LTI and fatalities can be prevented at mine sites

Dropsafe Global Business Development Manager Gareth Warne tells Safe to Work that a dropped object doesn’t have to cause a dent to reputation, assets or individuals.

Dropsafe global business development manager Gareth Warne is someone who is aware of the threats that come from above.

“When you walk outside and look around there’s a huge risk of a dropped object – wherever you go,” Warne tells Safe To Work.

Dropped objects are one of the three main types of struck-by fatalities in the workplace, including at mining operations.

In Western Australia, the largest mining region in Australia, 28 per cent of fatalities accounted for between 2009 and 2014 were due to workers being struck by objects, according to the Department of Mines and Petroleum.

Dropped objects are also ranked the third most common cause of human fatalities, after moving vehicles and fall accidents, as reported by the Occupational Safety and Health Administration.

The objects might be loose items dropped by employees who are working at height, or over-stacked and improperly stacked materials that get blown away.

“I think the key to its prevention is creating awareness of the dangers in the workplace,” adds Warne. “Dropsafe is all about raising that awareness and developing solutions to mitigate that risk of dropped objects.”

“For example, a fatality may occur when an object that weighs just three to four kilograms falls from 10m.”

These dropped objects – such as overhead lights, aviation beacons, CCTVs – could be items that are designed to assist mine operations but can cause a fatality when the fixture or mounting bracket deteriorates over time.

And aside from the risk of fatality or injury, the chances of a dropped object landing on machinery or equipment are equally high.  This may result in costly downtime, expensive repairs or replacement.

Dropsafe net

Considering a mine site is commonly characterised by lots of activity, wear and tear, corrosion and vibration, Dropsafe designs 316 stainless steel mesh-safety nets to enclose overhead fixtures, 316 stainless steel security pouches to tether handheld items when being used at height, and the Dropsafe barrier system, which is installed on guard railing as either a permanent or temporary solution to prevent dropped objects.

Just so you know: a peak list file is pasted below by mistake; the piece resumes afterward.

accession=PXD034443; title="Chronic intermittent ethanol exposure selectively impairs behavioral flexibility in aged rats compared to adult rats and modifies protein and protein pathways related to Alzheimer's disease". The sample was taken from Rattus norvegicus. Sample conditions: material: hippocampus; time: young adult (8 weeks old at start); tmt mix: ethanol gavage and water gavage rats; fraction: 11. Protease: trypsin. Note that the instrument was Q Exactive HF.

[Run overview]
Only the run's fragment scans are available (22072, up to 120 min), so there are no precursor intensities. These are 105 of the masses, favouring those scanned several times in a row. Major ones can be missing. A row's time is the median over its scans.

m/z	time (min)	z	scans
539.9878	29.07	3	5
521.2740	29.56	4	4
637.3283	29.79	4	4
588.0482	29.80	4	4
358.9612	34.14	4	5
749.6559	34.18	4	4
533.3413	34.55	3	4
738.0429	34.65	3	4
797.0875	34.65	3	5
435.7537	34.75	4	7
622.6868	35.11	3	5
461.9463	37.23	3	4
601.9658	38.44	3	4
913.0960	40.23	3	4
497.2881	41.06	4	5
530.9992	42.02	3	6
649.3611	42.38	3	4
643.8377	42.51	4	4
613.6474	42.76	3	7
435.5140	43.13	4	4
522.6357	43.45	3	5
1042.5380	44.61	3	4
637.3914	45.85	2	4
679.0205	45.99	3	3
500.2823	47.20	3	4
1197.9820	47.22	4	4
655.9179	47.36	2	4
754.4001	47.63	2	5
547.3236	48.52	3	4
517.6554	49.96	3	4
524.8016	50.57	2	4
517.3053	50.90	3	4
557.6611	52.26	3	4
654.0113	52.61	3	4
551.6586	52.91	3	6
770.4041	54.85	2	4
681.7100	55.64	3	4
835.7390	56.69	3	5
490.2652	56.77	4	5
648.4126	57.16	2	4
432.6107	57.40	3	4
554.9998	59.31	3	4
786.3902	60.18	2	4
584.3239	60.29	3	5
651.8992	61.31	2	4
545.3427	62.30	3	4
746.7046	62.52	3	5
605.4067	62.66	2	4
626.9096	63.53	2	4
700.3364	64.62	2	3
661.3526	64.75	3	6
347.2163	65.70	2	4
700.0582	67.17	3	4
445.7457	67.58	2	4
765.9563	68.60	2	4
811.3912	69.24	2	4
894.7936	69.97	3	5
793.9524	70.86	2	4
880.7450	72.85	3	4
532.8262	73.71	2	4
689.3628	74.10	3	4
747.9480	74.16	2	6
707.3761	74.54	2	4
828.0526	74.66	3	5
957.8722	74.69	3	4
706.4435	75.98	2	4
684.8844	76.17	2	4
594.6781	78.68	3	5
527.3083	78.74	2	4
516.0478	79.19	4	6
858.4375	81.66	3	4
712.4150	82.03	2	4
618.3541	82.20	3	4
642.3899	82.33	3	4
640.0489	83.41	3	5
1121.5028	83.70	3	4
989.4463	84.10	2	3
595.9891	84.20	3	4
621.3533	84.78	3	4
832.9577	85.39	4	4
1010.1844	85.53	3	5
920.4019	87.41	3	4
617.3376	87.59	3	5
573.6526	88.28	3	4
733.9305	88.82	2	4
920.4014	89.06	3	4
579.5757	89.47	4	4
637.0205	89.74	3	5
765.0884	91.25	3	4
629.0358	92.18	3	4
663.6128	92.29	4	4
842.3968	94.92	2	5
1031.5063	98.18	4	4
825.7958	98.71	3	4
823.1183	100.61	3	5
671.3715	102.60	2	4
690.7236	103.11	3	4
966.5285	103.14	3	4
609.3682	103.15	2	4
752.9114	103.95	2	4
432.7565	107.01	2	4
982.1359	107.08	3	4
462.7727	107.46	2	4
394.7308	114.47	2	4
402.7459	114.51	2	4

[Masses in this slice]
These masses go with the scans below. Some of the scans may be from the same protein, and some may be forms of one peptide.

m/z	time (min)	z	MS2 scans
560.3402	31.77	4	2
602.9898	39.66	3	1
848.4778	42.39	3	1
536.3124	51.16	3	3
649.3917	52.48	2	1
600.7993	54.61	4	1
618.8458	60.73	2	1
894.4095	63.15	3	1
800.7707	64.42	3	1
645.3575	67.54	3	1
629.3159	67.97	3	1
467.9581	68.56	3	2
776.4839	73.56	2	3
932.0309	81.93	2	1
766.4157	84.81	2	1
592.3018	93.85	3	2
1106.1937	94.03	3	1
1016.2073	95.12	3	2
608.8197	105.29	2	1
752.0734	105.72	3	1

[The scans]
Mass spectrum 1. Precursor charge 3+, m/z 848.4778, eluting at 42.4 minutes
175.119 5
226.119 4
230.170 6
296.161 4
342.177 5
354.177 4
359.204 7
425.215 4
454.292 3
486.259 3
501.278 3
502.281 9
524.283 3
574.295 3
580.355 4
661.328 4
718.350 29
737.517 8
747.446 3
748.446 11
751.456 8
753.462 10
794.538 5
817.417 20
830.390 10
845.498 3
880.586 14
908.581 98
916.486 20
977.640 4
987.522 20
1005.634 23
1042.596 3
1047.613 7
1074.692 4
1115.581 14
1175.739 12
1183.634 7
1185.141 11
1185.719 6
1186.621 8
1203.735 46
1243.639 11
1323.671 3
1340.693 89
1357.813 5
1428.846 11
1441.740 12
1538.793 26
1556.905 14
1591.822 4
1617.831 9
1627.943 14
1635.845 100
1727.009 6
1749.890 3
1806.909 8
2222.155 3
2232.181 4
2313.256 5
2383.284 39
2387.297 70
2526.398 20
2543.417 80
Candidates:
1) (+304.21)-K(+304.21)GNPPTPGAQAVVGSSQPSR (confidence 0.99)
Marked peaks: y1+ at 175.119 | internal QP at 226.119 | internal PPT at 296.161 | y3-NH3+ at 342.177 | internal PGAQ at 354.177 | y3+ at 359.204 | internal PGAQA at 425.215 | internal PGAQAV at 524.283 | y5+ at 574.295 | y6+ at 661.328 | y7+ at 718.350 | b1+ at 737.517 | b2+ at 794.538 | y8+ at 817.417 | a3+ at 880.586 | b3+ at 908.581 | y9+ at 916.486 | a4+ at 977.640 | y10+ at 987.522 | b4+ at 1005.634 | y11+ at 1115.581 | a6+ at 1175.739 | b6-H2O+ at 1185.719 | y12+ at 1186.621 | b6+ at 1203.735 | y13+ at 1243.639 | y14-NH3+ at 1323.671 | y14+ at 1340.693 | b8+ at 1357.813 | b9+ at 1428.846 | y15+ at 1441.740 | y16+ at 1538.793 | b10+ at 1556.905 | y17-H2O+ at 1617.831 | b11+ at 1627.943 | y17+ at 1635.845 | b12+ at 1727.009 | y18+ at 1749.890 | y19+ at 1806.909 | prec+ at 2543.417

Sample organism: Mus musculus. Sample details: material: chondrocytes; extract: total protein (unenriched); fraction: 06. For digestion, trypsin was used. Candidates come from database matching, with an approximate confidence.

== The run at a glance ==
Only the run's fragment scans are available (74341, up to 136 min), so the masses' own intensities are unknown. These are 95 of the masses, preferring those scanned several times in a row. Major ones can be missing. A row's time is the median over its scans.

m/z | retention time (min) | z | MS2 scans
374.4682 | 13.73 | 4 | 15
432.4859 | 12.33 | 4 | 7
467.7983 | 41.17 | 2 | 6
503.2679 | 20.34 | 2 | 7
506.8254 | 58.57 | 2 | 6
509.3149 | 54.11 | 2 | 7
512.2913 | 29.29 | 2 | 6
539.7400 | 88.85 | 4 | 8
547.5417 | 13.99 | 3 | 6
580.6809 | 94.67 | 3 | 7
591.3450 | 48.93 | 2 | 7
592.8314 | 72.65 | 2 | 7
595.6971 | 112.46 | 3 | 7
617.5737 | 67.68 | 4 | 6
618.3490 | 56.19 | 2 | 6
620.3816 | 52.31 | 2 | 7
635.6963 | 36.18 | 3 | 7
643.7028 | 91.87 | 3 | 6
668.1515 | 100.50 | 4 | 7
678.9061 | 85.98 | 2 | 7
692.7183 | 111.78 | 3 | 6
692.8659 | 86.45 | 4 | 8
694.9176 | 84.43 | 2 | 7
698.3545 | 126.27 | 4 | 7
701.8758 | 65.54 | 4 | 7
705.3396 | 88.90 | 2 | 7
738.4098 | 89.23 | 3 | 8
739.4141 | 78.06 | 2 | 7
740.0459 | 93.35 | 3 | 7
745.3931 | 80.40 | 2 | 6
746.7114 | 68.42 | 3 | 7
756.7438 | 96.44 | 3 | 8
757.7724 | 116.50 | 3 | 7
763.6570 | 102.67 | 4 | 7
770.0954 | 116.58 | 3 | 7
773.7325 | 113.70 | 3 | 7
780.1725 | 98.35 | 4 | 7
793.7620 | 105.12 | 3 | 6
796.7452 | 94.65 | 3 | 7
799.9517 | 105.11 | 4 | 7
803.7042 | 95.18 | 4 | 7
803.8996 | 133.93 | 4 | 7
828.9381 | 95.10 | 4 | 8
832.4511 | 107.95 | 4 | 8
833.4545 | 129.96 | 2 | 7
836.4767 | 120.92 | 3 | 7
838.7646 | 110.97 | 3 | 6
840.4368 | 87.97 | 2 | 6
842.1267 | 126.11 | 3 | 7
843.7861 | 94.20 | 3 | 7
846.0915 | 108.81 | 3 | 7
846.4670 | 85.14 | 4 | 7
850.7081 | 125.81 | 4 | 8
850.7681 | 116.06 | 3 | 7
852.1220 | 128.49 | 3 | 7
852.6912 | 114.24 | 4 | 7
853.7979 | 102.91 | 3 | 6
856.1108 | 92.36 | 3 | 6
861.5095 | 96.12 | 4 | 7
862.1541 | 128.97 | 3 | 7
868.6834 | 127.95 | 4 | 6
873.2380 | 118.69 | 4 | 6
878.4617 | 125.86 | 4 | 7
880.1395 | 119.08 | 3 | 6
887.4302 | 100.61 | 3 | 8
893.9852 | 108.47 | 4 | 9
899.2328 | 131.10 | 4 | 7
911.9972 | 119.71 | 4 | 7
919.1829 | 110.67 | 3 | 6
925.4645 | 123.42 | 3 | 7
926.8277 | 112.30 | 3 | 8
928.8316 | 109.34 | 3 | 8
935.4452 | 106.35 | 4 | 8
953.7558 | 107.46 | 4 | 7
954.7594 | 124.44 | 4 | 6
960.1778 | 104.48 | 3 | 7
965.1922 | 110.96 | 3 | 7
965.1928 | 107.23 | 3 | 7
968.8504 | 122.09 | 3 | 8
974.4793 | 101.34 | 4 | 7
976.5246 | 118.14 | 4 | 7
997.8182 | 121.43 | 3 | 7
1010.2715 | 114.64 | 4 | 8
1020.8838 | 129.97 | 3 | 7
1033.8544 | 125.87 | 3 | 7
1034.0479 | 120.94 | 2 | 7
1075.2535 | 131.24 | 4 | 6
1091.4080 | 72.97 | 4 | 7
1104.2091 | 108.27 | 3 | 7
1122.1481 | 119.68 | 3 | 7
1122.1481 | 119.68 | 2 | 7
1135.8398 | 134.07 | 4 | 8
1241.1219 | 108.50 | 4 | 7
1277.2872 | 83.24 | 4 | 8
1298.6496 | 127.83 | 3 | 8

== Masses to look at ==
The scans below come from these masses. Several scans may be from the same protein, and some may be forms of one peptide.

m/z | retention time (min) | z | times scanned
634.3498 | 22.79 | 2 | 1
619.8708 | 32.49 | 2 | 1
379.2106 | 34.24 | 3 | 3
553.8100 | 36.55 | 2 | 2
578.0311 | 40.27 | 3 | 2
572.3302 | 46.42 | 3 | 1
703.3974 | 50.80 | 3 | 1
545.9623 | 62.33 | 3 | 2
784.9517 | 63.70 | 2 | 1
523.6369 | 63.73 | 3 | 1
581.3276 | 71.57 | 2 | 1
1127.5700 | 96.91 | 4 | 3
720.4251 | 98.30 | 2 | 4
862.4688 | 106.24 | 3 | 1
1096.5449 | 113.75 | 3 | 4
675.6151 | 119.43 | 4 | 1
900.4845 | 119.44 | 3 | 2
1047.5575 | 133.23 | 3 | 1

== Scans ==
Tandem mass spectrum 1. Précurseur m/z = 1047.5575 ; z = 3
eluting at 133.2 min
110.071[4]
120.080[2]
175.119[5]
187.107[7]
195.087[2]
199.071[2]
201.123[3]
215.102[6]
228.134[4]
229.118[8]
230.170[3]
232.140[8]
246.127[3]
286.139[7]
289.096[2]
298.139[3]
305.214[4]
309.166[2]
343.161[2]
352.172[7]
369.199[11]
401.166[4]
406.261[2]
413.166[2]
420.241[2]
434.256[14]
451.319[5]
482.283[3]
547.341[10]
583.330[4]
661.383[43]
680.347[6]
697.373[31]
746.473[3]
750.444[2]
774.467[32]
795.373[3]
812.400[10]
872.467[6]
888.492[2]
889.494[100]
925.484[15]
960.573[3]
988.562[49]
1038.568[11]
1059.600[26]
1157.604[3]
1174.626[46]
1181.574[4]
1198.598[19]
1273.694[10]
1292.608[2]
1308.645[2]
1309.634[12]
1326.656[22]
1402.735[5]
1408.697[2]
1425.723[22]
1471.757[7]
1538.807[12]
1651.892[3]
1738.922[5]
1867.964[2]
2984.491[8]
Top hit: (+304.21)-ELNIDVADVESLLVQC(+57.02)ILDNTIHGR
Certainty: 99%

“If someone is walking across a platform 50 to 60m above the ground, we can install the barrier system to mitigate the risk of an object falling through open guard railing and ricocheting, and potentially causing an LTI,” explains Warne.

The barrier system, recently launched by Dropsafe, has gone through three years of development, involving extensive testing and analysis, wind tunnel testing and third-party validation and certification.

“The lightweight engineered polycarbonate barrier is rated to withstand a category five hurricane, going through wind tunnel testing with sustained wind speeds of 250km per hour. Its performance in harsh environments easily surpasses other barrier systems in the market today,” says Warne.

“We have manufactured all products to be used in harsh environments, so the barrier system comes with a five-year warranty, with minimal material degradation after high UV exposure.

“That operational span can also be extended upon the customer sending back a purposely designed snippet internal of the barrier for degradation testing to potentially lengthen the installation life.”

These are the kind of drop prevention devices that Dropsafe has been delivering to protect the safety of individuals in the mining, oil and gas, and industrial and marine industries. It distinguishes them as the leader in dropped object prevention technology.

Dropsafe shows that creating a safe workplace in a safety-sensitive environment does not have to be complicated when dropped object prevention technology has been primarily created for an easy use and application.

“At Dropsafe, we have 100 per cent manufacturing quality control,” explains Warne. “Because when you work in safety, your primary focus is quality.”

The article appears in the October–December issue of Safe to Work.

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